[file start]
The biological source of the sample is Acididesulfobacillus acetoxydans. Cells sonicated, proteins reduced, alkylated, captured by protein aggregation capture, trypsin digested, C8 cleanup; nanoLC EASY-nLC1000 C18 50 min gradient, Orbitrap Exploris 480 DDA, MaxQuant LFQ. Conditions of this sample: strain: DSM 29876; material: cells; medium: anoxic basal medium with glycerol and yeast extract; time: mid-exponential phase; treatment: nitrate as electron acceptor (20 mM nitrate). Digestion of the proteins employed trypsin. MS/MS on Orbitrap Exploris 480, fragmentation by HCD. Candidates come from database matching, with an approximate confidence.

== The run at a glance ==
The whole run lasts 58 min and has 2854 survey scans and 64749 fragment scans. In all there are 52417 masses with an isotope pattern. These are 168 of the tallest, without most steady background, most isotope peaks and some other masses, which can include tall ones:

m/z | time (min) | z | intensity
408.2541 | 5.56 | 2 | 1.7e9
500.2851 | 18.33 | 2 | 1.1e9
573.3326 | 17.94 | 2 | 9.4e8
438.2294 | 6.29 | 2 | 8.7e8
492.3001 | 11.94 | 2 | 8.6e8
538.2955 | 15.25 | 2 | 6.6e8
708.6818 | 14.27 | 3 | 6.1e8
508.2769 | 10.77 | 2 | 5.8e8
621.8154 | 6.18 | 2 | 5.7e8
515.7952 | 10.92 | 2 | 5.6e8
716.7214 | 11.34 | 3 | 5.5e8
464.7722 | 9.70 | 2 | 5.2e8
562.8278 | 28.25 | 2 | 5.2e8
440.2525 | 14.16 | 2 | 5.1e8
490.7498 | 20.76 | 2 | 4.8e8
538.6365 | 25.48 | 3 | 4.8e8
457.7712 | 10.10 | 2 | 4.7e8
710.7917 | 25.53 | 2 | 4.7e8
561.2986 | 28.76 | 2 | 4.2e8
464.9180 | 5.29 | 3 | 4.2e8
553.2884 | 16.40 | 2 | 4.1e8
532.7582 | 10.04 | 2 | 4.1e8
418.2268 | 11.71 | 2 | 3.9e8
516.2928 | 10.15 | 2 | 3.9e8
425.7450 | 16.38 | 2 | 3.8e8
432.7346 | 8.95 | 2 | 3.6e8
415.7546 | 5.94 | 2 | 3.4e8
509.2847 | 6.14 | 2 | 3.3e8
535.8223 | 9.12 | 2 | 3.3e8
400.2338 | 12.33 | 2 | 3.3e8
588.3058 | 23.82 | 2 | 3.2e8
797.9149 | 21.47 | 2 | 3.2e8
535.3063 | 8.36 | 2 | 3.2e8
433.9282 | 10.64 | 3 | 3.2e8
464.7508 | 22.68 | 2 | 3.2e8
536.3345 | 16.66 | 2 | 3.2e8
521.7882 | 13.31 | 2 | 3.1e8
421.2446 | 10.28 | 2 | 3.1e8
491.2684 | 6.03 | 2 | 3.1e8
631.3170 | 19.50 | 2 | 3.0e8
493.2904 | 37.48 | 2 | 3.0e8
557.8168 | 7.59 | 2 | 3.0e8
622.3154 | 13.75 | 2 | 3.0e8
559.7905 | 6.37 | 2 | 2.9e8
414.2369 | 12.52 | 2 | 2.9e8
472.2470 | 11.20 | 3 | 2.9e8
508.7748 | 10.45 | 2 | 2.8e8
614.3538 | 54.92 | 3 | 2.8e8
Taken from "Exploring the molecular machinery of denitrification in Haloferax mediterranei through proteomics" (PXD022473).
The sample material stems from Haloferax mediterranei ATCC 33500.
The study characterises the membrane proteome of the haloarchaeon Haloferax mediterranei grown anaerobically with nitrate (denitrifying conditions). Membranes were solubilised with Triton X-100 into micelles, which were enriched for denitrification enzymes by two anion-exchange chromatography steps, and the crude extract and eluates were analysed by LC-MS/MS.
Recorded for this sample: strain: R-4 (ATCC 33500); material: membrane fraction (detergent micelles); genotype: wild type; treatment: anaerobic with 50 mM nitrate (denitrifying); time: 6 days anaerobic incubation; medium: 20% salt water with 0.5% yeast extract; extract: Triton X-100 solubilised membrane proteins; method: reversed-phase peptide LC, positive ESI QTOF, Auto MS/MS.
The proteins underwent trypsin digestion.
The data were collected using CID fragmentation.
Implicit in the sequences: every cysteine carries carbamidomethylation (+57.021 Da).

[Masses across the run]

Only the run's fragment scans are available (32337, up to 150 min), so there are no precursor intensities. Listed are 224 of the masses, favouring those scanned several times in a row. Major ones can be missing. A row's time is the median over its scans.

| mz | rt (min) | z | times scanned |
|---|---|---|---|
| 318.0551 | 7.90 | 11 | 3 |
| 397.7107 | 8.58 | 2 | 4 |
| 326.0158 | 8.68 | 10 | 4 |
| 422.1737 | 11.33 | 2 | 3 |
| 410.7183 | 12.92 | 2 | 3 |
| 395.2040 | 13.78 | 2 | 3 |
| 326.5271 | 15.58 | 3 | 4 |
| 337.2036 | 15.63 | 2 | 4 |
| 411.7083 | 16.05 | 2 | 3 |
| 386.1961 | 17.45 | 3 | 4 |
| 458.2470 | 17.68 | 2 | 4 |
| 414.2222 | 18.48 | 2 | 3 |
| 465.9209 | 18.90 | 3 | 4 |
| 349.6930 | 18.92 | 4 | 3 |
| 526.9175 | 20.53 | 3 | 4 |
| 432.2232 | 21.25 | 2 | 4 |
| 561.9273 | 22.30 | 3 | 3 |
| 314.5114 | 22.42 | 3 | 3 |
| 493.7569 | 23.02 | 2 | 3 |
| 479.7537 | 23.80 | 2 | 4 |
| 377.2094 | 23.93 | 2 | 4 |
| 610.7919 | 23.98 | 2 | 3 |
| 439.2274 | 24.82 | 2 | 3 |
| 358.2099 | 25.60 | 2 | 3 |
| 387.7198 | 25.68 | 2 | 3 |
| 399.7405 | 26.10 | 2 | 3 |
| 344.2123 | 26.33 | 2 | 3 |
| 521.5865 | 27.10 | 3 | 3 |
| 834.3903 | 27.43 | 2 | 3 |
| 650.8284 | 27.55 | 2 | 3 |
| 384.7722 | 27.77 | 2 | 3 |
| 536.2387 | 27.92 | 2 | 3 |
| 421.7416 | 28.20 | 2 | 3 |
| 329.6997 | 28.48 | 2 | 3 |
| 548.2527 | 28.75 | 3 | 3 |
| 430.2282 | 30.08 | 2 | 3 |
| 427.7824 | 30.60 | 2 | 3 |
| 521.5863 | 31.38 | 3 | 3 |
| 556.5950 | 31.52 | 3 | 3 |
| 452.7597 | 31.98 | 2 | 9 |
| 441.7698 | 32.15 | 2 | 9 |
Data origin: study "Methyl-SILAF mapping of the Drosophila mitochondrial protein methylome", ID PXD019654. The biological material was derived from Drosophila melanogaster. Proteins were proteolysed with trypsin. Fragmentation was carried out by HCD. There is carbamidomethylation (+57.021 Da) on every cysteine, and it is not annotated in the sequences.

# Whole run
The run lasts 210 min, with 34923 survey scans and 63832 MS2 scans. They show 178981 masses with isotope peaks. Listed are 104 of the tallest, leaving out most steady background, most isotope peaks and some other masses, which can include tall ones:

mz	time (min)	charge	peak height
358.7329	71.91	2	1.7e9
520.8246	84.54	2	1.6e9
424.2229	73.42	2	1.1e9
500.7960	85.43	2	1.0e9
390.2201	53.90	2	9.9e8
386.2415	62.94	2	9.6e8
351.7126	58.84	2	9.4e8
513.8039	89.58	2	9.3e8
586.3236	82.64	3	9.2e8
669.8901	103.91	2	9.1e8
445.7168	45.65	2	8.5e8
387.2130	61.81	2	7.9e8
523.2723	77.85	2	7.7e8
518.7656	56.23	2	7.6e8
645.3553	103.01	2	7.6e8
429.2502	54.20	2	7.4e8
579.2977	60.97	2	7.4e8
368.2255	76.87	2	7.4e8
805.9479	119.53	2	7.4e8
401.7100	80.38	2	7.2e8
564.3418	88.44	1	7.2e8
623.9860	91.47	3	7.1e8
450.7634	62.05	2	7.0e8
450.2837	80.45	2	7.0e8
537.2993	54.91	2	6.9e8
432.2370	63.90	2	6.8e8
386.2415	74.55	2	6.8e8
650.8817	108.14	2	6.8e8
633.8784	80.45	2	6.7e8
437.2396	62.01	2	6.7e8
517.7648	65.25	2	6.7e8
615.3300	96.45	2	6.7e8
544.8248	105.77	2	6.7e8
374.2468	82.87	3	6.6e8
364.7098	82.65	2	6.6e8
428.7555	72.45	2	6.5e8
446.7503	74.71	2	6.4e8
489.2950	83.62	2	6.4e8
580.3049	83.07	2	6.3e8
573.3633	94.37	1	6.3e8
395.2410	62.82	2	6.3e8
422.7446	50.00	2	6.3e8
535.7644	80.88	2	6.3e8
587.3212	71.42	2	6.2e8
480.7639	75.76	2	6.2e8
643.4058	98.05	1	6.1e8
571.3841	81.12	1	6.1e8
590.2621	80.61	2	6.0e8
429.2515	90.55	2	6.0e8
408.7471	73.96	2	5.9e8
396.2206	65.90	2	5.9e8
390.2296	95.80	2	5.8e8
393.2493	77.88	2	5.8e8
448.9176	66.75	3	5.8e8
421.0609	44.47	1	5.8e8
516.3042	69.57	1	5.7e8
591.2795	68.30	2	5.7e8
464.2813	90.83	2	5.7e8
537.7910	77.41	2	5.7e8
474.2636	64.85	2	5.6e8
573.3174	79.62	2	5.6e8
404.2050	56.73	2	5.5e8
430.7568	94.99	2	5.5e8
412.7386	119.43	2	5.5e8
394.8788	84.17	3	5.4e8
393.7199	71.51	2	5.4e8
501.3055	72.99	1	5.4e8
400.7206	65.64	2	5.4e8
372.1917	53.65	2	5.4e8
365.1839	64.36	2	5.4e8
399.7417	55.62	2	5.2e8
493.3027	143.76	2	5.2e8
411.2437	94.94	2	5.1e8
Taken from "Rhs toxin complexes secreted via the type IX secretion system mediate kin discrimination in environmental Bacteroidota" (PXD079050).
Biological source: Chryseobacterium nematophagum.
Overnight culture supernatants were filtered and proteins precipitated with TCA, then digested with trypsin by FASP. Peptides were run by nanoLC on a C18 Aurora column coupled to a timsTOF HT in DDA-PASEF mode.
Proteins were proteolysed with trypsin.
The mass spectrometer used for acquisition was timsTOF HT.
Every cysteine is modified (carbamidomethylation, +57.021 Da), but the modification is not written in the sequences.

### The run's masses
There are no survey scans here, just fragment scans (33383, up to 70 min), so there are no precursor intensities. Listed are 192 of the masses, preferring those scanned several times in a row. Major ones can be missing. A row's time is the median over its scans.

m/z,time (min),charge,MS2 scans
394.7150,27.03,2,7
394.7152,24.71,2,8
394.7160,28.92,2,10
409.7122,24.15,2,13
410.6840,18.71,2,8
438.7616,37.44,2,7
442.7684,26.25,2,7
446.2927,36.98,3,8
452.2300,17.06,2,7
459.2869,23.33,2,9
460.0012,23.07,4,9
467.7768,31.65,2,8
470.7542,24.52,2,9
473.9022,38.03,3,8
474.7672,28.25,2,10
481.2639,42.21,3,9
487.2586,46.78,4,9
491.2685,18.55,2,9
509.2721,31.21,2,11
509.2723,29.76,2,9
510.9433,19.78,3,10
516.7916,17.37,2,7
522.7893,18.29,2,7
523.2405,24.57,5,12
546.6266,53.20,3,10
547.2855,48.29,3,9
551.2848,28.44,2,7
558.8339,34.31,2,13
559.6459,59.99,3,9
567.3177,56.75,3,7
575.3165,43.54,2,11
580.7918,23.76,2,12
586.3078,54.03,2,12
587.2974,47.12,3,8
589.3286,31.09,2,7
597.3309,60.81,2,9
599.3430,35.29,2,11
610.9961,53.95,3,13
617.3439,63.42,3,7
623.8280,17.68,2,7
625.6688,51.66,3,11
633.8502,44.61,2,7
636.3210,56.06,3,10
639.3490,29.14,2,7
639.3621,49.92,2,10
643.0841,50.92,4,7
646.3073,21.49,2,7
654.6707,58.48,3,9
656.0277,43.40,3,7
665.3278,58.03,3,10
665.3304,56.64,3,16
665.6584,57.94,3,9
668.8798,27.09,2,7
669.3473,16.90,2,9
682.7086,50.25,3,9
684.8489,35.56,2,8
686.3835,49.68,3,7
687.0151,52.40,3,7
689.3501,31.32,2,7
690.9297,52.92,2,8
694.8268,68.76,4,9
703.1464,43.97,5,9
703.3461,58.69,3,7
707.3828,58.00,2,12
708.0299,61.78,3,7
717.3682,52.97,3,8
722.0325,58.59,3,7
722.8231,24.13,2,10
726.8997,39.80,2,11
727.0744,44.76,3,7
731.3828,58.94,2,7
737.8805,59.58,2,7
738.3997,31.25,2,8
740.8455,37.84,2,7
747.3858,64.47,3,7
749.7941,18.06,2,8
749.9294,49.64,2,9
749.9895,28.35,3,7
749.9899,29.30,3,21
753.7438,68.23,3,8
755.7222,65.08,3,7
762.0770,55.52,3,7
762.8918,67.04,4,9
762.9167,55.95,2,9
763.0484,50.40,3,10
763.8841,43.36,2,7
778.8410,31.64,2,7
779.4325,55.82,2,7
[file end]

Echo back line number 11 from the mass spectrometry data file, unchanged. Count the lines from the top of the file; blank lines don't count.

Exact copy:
708.6818 | 14.27 | 3 | 6.1e8